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People Who Died

Bombshell

Liz Renay

Okan Arabacioglu

By Lee Gardner | Posted 12/26/2007

it's not like being famous for pneumatic body parts or cashing in on a slutty reputation is anything new. Decades before the likes of Kim Kardashian or Paris Hilton courted paparazzi lenses, Liz Renay made a career out of making a literal spectacle of herself with all manner of self-exploitation: Vegas showgirl, modeling, game shows, stripping, Z-movies, tell-all memoirs, general public nudity, and more stripping. In between, she dated mobsters (and a lot of other guys, too), went to prison, and married at least seven times. It's amazing she made it to 80.

To paraphrase the old rock 'n' roll tune, the girl couldn't help it. Pearl Elizabeth Dobbins was born into a fundamentalist Christian household in Chandler, Ariz., in 1926. Despite regular churchgoing and strict rules (no movies, for example), Dobbins was eager for bright lights; as a teenager she started running away to Las Vegas to try to break in as a showgirl. She hoped that her 44DD breasts and passing bottle-job resemblance to megastar Marilyn Monroe would get her noticed, and they did. She had already been married twice, had two kids, and won a bra-modeling contest when she landed a job as an extra on a film being shot in Phoenix in 1950; she somehow parlayed this modest exposure into a Life magazine photo spread called "Pearl's Big Moment." Her first moment, anyway.

Redubbed Liz Renay, she worked as a stripper and developed a taste for Mafia men--first Murder Inc.'s Tony Coppola in New York, then, after relocating to Los Angeles, West Coast kingpin Mickey Cohen (see the collected works of crime novelist James Ellroy, in which Renay appears as a character). She showed up in magazines as a model and in tabloid photos on Cohen's arm. She was eventually called to testify in Cohen's 1959 tax-evasion trial and lied on the stand about helping him launder money. She wound up spending 27 months in the federal penitentiary at Terminal Island for perjury.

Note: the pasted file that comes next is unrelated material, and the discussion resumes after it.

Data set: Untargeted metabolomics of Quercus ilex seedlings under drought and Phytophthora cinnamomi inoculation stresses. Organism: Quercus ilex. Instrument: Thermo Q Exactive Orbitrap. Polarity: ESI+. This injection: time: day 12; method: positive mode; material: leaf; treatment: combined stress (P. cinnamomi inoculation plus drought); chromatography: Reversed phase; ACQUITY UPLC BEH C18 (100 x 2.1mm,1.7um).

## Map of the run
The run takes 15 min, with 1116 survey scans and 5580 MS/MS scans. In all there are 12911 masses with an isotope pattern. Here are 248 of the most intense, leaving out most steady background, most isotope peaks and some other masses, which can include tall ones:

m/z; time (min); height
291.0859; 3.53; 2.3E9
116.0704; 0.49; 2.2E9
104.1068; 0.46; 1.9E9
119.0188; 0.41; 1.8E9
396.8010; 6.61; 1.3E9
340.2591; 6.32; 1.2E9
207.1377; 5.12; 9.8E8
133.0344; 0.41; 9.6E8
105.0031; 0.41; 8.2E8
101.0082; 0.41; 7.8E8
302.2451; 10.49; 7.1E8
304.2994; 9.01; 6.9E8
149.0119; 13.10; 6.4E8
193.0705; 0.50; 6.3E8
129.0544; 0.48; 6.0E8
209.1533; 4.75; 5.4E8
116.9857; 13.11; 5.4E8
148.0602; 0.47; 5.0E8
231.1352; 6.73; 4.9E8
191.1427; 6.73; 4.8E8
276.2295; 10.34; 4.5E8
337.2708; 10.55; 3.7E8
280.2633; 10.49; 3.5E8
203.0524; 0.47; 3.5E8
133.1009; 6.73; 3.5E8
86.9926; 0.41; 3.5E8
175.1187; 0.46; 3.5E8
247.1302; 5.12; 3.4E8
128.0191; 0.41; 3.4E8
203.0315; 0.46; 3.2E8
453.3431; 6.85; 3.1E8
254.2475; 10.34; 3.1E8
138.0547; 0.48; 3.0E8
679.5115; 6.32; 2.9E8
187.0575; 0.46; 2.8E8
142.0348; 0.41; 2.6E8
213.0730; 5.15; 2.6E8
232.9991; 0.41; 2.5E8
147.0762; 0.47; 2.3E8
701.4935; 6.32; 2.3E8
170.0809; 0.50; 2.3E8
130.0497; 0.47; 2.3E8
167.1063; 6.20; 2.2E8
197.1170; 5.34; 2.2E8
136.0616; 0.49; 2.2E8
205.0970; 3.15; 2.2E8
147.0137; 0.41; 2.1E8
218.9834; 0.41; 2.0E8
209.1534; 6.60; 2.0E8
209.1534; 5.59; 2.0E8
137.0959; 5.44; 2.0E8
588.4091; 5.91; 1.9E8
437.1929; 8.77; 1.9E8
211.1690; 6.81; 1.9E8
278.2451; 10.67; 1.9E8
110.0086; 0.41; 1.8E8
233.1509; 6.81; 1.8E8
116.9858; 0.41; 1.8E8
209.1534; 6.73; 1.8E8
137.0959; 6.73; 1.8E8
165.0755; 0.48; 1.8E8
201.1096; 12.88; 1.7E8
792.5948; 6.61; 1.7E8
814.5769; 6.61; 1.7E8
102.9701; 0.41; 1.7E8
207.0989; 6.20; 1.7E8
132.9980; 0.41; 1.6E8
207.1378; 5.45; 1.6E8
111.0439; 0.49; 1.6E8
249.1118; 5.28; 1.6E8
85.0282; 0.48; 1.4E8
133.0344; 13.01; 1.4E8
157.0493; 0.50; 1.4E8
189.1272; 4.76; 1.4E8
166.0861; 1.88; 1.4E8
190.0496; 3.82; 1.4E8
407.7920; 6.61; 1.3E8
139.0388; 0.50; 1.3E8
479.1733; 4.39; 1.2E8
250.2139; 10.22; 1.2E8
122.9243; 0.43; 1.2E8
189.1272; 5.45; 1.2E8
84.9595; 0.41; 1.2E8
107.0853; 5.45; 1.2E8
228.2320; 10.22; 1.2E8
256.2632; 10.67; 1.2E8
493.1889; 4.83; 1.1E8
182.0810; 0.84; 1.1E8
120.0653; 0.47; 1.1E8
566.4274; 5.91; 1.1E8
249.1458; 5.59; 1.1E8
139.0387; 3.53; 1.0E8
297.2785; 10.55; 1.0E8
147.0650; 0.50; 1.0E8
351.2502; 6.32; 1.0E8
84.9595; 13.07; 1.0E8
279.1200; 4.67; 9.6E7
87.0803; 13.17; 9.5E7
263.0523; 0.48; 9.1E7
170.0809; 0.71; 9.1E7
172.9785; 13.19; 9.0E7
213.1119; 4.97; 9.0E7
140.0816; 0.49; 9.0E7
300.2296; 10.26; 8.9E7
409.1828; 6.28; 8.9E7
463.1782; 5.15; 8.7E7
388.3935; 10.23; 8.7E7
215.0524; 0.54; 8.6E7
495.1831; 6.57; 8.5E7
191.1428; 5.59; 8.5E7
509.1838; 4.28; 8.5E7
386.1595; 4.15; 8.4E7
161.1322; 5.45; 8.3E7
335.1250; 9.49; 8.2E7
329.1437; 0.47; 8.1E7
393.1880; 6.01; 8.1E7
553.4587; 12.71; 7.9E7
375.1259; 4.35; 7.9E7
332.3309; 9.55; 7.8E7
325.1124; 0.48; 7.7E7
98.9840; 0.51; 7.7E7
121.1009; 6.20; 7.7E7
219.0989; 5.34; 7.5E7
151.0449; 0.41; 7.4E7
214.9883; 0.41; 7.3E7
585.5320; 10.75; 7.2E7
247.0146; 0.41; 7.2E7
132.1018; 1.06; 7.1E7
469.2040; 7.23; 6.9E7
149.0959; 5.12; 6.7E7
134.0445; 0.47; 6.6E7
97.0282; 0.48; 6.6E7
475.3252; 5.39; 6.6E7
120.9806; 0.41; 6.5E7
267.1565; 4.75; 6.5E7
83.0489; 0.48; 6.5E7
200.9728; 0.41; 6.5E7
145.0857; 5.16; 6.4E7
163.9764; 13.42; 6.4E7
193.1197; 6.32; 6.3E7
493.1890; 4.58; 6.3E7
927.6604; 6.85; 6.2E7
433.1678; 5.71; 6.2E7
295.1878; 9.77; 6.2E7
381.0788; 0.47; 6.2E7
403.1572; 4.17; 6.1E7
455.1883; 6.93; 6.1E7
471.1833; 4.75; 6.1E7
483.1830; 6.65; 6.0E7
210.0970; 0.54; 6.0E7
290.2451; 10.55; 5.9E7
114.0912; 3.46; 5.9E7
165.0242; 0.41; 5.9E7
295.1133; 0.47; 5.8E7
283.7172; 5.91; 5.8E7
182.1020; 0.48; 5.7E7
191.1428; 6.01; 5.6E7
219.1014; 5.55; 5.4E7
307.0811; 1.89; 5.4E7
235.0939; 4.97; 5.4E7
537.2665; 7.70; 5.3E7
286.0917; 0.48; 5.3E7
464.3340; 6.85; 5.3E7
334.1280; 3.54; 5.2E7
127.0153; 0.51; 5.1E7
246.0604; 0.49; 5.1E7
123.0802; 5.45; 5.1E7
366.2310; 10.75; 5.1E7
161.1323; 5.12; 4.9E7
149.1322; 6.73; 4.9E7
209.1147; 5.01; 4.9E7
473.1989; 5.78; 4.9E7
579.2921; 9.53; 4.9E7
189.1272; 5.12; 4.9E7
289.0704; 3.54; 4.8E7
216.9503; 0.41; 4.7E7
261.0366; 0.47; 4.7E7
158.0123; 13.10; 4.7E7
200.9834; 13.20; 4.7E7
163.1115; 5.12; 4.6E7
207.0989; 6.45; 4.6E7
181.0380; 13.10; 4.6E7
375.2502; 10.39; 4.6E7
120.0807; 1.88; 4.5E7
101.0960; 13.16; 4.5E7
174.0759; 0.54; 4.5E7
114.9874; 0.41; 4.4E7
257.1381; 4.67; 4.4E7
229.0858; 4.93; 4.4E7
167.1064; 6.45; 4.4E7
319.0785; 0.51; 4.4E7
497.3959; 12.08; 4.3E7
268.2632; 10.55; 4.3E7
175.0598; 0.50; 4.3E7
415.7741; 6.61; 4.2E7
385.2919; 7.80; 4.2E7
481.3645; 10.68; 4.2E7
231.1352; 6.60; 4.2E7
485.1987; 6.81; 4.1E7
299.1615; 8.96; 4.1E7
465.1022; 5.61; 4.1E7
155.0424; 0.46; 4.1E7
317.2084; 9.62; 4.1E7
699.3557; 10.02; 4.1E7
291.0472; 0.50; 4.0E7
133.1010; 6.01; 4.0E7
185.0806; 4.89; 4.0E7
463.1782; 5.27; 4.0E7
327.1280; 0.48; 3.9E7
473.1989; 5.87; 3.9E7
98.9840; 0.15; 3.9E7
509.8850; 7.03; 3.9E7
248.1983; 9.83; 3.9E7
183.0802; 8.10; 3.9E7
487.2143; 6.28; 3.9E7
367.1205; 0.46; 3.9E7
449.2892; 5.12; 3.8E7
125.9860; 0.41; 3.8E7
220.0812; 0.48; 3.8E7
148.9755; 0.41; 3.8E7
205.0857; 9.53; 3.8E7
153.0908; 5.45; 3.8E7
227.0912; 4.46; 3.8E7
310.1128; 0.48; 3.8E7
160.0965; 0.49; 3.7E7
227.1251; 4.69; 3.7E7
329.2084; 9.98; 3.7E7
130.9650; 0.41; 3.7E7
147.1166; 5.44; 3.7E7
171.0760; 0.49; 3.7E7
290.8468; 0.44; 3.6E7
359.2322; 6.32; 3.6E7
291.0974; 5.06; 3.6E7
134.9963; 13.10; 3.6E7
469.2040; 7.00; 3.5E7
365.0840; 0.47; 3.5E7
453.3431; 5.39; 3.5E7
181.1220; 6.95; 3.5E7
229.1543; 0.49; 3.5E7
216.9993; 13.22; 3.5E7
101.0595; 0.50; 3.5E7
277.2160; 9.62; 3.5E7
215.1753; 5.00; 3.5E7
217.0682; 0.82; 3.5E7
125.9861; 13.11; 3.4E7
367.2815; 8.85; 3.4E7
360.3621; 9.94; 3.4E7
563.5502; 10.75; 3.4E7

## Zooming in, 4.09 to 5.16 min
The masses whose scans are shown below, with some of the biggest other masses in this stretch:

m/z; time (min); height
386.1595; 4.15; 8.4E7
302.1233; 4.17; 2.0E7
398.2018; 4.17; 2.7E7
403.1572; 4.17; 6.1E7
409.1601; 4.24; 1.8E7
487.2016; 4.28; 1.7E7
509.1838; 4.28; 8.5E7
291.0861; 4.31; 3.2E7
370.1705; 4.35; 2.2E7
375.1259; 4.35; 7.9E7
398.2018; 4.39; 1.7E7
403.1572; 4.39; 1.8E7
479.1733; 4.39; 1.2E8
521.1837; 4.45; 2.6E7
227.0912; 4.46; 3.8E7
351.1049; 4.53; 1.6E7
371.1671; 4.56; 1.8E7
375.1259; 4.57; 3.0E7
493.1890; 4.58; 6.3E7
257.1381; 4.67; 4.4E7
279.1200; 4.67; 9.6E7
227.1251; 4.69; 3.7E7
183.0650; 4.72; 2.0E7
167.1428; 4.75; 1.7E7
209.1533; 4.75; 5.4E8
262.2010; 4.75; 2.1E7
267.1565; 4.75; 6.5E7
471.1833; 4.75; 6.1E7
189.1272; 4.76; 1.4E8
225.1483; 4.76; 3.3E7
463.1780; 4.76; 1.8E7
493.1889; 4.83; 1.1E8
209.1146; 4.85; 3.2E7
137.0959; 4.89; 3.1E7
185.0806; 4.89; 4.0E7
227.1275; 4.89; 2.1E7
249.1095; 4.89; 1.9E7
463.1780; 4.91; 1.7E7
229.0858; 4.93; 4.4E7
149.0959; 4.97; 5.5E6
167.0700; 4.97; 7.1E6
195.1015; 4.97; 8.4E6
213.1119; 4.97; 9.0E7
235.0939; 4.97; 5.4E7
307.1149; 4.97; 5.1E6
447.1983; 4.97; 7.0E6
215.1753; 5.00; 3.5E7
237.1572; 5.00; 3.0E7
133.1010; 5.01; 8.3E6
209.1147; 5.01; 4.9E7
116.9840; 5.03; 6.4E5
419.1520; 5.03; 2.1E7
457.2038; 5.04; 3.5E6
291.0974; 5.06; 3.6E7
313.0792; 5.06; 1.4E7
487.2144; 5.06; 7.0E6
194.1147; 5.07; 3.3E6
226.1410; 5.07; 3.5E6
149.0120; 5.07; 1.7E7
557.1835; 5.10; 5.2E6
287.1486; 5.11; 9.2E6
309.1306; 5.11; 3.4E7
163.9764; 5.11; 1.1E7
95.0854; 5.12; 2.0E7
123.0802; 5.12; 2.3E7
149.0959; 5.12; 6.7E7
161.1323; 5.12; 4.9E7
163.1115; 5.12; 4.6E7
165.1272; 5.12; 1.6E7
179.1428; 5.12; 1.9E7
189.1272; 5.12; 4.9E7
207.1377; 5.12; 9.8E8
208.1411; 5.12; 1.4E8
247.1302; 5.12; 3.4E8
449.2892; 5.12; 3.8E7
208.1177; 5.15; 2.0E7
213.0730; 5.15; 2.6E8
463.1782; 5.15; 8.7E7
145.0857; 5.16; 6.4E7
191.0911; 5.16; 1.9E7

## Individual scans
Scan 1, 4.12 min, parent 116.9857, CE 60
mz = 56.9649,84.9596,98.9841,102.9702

Her conviction killed whatever legitimacy there was to her career, but she pressed on. In addition to stripping, she started appearing in low-budget exploitation films with titles like The Thrill Killers, Hot Rods to Hell, and Blackenstein. She was not above the occasional attention-getting stunt: In 1974 she tried to draw attention to the premiere of one of her films by running naked down Hollywood Boulevard. She also published a memoir in 1971 called My Face for the World to See. Her breathless account of her adventures and trials (literally) made it a cult fave, and the book helped win Renay the role of which she was most proud: Muffy St. Jacques, the lipstick half of the leading Mortville lesbian couple in John Waters' Desperate Living. The film renewed and solidified her demimonde icon status.

Though past 50 when Desperate Living was released in 1977, Renay continued stripping and making appearances. She wrote another memoir with the arresting title My First 2,000 Men; though she later acknowledged that the title figure was a little high, the book detailed trysts with Cary Grant, Burt Lancaster, and Regis Philbin, among many, many others.

Her life was not without its share of tragedies: She and her daughter Brenda had a mother/daughter strip act until Brenda killed herself in 1982. But Renay continued marketing her ample flesh and va-va-va-voom mystique throughout her twilight years, which she spent in Las Vegas, the city of her original dreams of stardom. She died Jan. 22.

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